By Ken BlackwellSenior Fellow, The Family Research Council/Former U.S. Ambassador to the UN Human Rights Commission

This is Holy Week for Christians. For Jews, it is the time of the Passover. Both of these traditions remind us that we must continue to stand for religious freedom for all. I agree with Britain's Anglican Bishop of Rochester, the Rt. Rev. Michael Nazir-Ali. He says that we Christians should treat our Muslim neighbors with love and with respect. We believe, even if they do not, that we are all created in the image and likeness of God. We believe that they share with us the civil rights that are enjoyed by all Americans. But we also believe, with George Washington, that each one here should be able "to sit under his own vine and fig tree and there should be none to make him afraid."

But not everyone here agrees with an unapologetic stance for religious freedom. With the authority of one who really knows, Chris Seiple, President of the Institute for Global Engagement, took to the pages of The Christian Science Monitor last month to lecture us on the new "no-nos" of communicating with Muslims.

Speaking as one who has been to the Middle East many times, Seiple gives advice to President Obama on the words he should not use.

- Don't use jihadi, Seiple says, to describe terrorists that we are fighting. This only confirms their status as religious warriors. Seiple says they don't merit that classification.

- Don't use freedom, either, he says. That's because what Americans mean by freedom is often confused by Muslims as "an unbound licentiousness." Watch out for "religious freedom," too. Seiple thinks this term has been tainted by a too-close association with past U.S. foreign policy and the idea that we were making war to make the world safe for Protestant Evangelicals to "proselytize and convert."

- Even though he concedes that this is not an accurate portrayal of what religious freedom actually means, Seiple thinks it would be better to avoid the term entirely and speak in terms of "peace, justice, honor, mercy, and compassion." "Tolerance" rounds out Seiple's long list of unmentionables. Seiple concludes by saying that tolerance is not enough because it fails to build bridges of trust --"according to the inherent dignity we each have as fellow creations of God..."

Note that unusual term "fellow creations of God."Not fellow human beings created in the image of God. A fellow creationof God could be no closer than the whale and the sea. Don't slay the one. Don't pollute the other. They are both fellow creations of God.

What Chris Seiple is advocating, let us be clear, is dhimmitude. He is urging us to self-censor, and self-limit so that we do not offend. In short, he wants us to cringe, the better to gain "respect" in our dealings with Muslims. Dhimmi is the status accorded to non-Muslims in regions dominated by Islam. Often translated as "second-class citizen," that unappealing phrase is itself a euphemism. We might better think of dhimmis as persons with no rights, no legal standing, no claims of citizenship, those who live shadow lives always subject to heavy taxes for simply being what they are-non-Muslims. Dhimmis may not be slaves, but they are just a notch above. Seiple is what I descriptively term a dhimmicrat. That's not a term of abuse. It's a word for one who uses his political or cultural position to lay on the rest of us, especially believing Christians and Jews, a de facto dhimmi status. They want us to surrender -- even before the jihadists succeed in creating their umma-- their all-Muslim community. Dhimmicrats are forever lecturing us on the need to be more understanding of outrageous conduct.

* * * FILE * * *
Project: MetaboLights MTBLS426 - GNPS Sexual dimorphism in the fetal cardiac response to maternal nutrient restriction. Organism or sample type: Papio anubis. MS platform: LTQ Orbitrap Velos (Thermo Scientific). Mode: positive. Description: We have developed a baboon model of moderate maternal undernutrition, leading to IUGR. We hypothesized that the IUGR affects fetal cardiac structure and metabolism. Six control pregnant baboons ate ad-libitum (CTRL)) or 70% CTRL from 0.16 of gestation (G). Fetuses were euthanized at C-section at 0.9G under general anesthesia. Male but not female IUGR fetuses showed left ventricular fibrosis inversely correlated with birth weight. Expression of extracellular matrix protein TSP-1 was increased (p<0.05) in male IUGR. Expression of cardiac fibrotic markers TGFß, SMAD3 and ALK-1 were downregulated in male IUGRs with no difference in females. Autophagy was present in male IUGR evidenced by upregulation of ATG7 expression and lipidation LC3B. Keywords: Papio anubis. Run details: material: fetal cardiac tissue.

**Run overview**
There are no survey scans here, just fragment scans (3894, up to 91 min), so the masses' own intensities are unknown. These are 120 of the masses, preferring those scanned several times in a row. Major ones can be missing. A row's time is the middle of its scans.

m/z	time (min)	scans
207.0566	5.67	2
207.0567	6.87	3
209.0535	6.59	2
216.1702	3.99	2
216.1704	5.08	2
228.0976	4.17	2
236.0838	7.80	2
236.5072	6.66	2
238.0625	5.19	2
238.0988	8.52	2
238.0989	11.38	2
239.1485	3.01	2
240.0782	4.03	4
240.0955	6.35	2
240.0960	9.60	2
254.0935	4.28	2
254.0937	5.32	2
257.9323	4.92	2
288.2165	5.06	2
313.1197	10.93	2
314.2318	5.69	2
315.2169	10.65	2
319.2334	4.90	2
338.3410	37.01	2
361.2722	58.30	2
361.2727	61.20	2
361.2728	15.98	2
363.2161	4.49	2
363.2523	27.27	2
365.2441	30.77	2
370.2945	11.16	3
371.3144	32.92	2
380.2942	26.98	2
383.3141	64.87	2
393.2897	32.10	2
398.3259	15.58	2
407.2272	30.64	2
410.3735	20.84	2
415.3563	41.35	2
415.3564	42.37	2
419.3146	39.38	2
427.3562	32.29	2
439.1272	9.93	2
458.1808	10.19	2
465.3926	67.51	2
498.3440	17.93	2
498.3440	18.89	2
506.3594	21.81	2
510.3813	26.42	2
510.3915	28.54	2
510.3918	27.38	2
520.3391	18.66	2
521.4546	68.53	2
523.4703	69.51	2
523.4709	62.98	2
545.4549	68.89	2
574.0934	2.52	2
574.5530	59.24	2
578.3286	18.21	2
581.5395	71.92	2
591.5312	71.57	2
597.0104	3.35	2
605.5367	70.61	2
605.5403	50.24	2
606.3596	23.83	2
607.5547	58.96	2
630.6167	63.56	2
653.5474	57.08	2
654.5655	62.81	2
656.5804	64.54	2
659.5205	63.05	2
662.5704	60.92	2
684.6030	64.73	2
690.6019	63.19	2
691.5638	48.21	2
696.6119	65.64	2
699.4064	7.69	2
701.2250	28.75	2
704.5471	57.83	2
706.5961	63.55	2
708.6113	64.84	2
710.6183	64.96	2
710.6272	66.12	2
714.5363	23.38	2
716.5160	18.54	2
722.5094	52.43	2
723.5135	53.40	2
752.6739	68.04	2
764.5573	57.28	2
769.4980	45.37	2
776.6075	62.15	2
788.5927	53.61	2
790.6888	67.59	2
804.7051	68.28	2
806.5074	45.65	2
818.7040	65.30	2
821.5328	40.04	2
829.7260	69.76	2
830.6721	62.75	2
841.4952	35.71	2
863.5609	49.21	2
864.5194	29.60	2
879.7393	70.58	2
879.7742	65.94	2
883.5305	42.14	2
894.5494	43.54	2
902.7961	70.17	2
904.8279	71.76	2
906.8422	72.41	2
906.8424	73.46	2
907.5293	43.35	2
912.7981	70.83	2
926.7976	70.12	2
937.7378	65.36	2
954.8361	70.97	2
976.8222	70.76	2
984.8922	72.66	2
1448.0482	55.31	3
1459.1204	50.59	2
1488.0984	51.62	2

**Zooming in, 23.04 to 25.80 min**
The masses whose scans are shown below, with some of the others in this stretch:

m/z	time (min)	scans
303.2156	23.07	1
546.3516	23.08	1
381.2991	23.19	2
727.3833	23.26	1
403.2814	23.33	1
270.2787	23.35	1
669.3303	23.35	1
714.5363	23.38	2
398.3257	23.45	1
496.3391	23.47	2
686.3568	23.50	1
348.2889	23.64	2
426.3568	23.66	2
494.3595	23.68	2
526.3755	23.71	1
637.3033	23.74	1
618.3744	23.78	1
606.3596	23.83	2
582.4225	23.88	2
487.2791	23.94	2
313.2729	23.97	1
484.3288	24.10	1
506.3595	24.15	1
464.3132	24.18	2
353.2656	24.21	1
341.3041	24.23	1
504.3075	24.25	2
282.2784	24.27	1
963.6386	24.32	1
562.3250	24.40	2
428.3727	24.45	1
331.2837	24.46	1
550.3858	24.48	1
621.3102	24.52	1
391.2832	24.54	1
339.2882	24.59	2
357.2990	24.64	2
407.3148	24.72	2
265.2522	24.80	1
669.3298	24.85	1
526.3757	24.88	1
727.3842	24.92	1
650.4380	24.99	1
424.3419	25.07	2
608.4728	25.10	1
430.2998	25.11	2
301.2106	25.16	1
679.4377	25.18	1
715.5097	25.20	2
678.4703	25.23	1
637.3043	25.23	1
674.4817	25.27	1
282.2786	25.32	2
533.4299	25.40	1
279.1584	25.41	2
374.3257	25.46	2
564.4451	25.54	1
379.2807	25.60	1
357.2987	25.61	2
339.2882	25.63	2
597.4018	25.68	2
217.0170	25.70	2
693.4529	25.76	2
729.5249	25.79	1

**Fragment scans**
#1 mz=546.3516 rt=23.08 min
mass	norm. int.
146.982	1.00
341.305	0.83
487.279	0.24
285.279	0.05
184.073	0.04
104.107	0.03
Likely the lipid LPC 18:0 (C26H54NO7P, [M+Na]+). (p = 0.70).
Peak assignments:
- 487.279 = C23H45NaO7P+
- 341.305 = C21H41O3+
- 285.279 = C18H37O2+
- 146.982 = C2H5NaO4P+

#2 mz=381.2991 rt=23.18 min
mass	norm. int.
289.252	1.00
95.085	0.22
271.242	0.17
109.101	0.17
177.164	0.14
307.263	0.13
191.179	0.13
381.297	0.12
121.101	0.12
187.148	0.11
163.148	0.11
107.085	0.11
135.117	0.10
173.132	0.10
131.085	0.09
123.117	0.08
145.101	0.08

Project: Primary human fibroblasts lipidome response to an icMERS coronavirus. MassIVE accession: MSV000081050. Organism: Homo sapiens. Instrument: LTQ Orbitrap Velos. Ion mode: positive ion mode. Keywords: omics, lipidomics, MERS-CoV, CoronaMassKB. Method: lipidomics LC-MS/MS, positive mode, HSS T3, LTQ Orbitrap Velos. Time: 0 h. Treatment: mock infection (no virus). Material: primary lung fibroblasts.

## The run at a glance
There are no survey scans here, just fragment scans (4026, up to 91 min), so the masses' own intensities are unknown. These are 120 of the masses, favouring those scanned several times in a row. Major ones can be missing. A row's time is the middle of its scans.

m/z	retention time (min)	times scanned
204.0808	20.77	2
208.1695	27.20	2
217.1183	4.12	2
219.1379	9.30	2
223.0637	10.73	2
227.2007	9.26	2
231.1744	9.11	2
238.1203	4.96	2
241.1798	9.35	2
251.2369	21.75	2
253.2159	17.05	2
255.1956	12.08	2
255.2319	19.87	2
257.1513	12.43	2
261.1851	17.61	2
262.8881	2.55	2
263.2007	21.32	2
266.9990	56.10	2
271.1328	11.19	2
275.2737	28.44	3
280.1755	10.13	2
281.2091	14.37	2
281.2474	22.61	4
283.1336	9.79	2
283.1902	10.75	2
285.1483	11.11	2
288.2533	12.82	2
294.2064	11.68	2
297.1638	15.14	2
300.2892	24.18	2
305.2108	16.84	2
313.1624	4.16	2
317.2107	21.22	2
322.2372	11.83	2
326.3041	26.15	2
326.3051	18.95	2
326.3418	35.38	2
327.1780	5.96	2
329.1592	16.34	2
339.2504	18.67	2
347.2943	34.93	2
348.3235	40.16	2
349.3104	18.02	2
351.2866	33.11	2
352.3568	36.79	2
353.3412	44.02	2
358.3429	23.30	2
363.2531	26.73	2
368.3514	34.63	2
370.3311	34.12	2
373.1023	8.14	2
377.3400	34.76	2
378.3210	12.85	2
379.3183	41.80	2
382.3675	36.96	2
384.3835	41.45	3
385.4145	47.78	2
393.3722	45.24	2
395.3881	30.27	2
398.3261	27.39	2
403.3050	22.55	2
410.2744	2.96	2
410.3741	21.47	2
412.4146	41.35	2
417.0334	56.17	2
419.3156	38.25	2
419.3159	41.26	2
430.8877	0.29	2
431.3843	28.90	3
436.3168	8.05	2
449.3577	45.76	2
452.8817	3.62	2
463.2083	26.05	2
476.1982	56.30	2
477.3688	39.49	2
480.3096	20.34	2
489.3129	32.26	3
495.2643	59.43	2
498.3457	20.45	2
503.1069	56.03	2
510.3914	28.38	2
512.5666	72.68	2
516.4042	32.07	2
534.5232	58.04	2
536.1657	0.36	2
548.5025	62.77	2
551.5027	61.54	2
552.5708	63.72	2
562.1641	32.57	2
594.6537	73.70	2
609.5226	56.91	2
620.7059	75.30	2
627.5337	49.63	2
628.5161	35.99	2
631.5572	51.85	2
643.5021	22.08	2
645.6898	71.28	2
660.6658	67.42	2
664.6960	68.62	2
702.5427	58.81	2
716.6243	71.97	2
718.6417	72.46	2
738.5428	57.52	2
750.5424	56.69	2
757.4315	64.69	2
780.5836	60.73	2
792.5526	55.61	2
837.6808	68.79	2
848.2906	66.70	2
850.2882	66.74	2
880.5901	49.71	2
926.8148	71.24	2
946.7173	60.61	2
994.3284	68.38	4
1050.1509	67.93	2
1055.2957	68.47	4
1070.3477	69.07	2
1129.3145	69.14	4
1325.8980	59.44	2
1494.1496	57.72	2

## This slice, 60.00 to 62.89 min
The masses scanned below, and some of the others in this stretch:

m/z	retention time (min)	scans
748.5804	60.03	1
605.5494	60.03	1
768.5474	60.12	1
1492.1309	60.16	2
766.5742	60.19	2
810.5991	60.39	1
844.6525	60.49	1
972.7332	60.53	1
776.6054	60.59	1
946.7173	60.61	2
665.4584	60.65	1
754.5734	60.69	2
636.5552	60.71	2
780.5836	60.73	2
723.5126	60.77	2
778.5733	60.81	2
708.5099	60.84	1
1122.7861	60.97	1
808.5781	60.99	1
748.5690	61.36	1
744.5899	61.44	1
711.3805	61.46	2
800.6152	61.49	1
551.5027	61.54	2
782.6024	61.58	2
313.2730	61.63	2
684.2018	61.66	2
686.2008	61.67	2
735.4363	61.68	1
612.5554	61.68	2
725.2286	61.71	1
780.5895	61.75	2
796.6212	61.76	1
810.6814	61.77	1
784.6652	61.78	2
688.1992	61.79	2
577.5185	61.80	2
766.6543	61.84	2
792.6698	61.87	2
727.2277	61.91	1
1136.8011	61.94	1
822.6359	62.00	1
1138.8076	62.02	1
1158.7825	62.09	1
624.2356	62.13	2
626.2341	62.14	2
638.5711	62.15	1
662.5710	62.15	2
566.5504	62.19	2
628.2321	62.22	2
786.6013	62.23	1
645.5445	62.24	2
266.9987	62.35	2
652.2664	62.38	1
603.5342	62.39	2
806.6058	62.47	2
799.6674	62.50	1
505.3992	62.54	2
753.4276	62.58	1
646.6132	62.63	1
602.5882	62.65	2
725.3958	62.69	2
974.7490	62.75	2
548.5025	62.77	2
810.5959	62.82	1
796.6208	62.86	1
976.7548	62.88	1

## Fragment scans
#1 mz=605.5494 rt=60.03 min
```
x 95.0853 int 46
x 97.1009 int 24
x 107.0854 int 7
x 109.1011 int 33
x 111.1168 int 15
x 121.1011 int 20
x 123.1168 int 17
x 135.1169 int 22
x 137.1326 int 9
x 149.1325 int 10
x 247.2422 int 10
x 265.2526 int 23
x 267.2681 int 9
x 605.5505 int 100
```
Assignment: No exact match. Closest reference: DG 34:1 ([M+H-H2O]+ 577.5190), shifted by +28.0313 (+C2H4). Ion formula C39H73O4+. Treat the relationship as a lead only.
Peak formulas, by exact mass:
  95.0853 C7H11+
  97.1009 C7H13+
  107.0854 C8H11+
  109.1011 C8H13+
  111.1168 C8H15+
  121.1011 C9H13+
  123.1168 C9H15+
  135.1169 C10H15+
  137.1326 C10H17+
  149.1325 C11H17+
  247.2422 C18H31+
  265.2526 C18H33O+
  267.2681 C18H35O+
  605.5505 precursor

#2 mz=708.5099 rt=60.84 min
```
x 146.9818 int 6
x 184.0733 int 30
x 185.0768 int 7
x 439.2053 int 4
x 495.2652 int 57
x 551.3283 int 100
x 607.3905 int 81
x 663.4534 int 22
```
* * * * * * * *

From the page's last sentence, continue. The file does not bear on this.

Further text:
Newsweekmagazine recently published a chilling story about young, bearded Afghan men who hang out in the slums of London. There, these often unschooled and unemployed young Muslims show each other the latest Taliban ambushes of U.S. troops in their home country -- and the latest grisly beheadings of Aghans accused of spying for the U.S. and NATO forces. They are not doing this just in Kandahar or Kabul, but in London.

Britain's Prince of Wales came to the United States recently to try to persuade us to be more understanding of Muslim demands. He does not preach understanding among the young Afghans migrants who live just a few miles from his princely palace in London. That could be dangerous. The prince may be the leading dhimmicrat in the world.

When Bishop Nazir-Ali came to the U.S. earlier this year, he did not call for persecution of Muslims. Bishop Michael Nazir-Ali called upon all Christians to treat Muslims with genuine respect. Asked whether muezzins ought to be allowed to call Muslims to prayer in his home city of Rochester. "Certainly," the Bishop replied even-handedly, "as soon as church bells ring out in Mecca." The Bishop's point was there should be no knuckling under. Britain should have learned the lesson that appeasement does not work.

Bishop Nazir-Ali says Britain's very life as a nation is at stake. English law and the Christian religion are what distinguished England among the nations. Both are daily being bartered away by dhimmicrats in the U.K. who fear that any resistance will bring a violent reaction.

Let's also remember Dr. Martin Luther King, Jr., this week. He gave his life for the ideals expressed in the Declaration of Independence. Without the religious freedom afforded by this country, could his example have inspired believers around the world? He is honored by a statue in Britain's Westminster Abbey. We should honor his memory in our hearts.

Ken Blackwell has served as the United States ambassador to the UN Human Rights Commission. He is a Senior Fellow at the Family Research Council in Washington, D.C.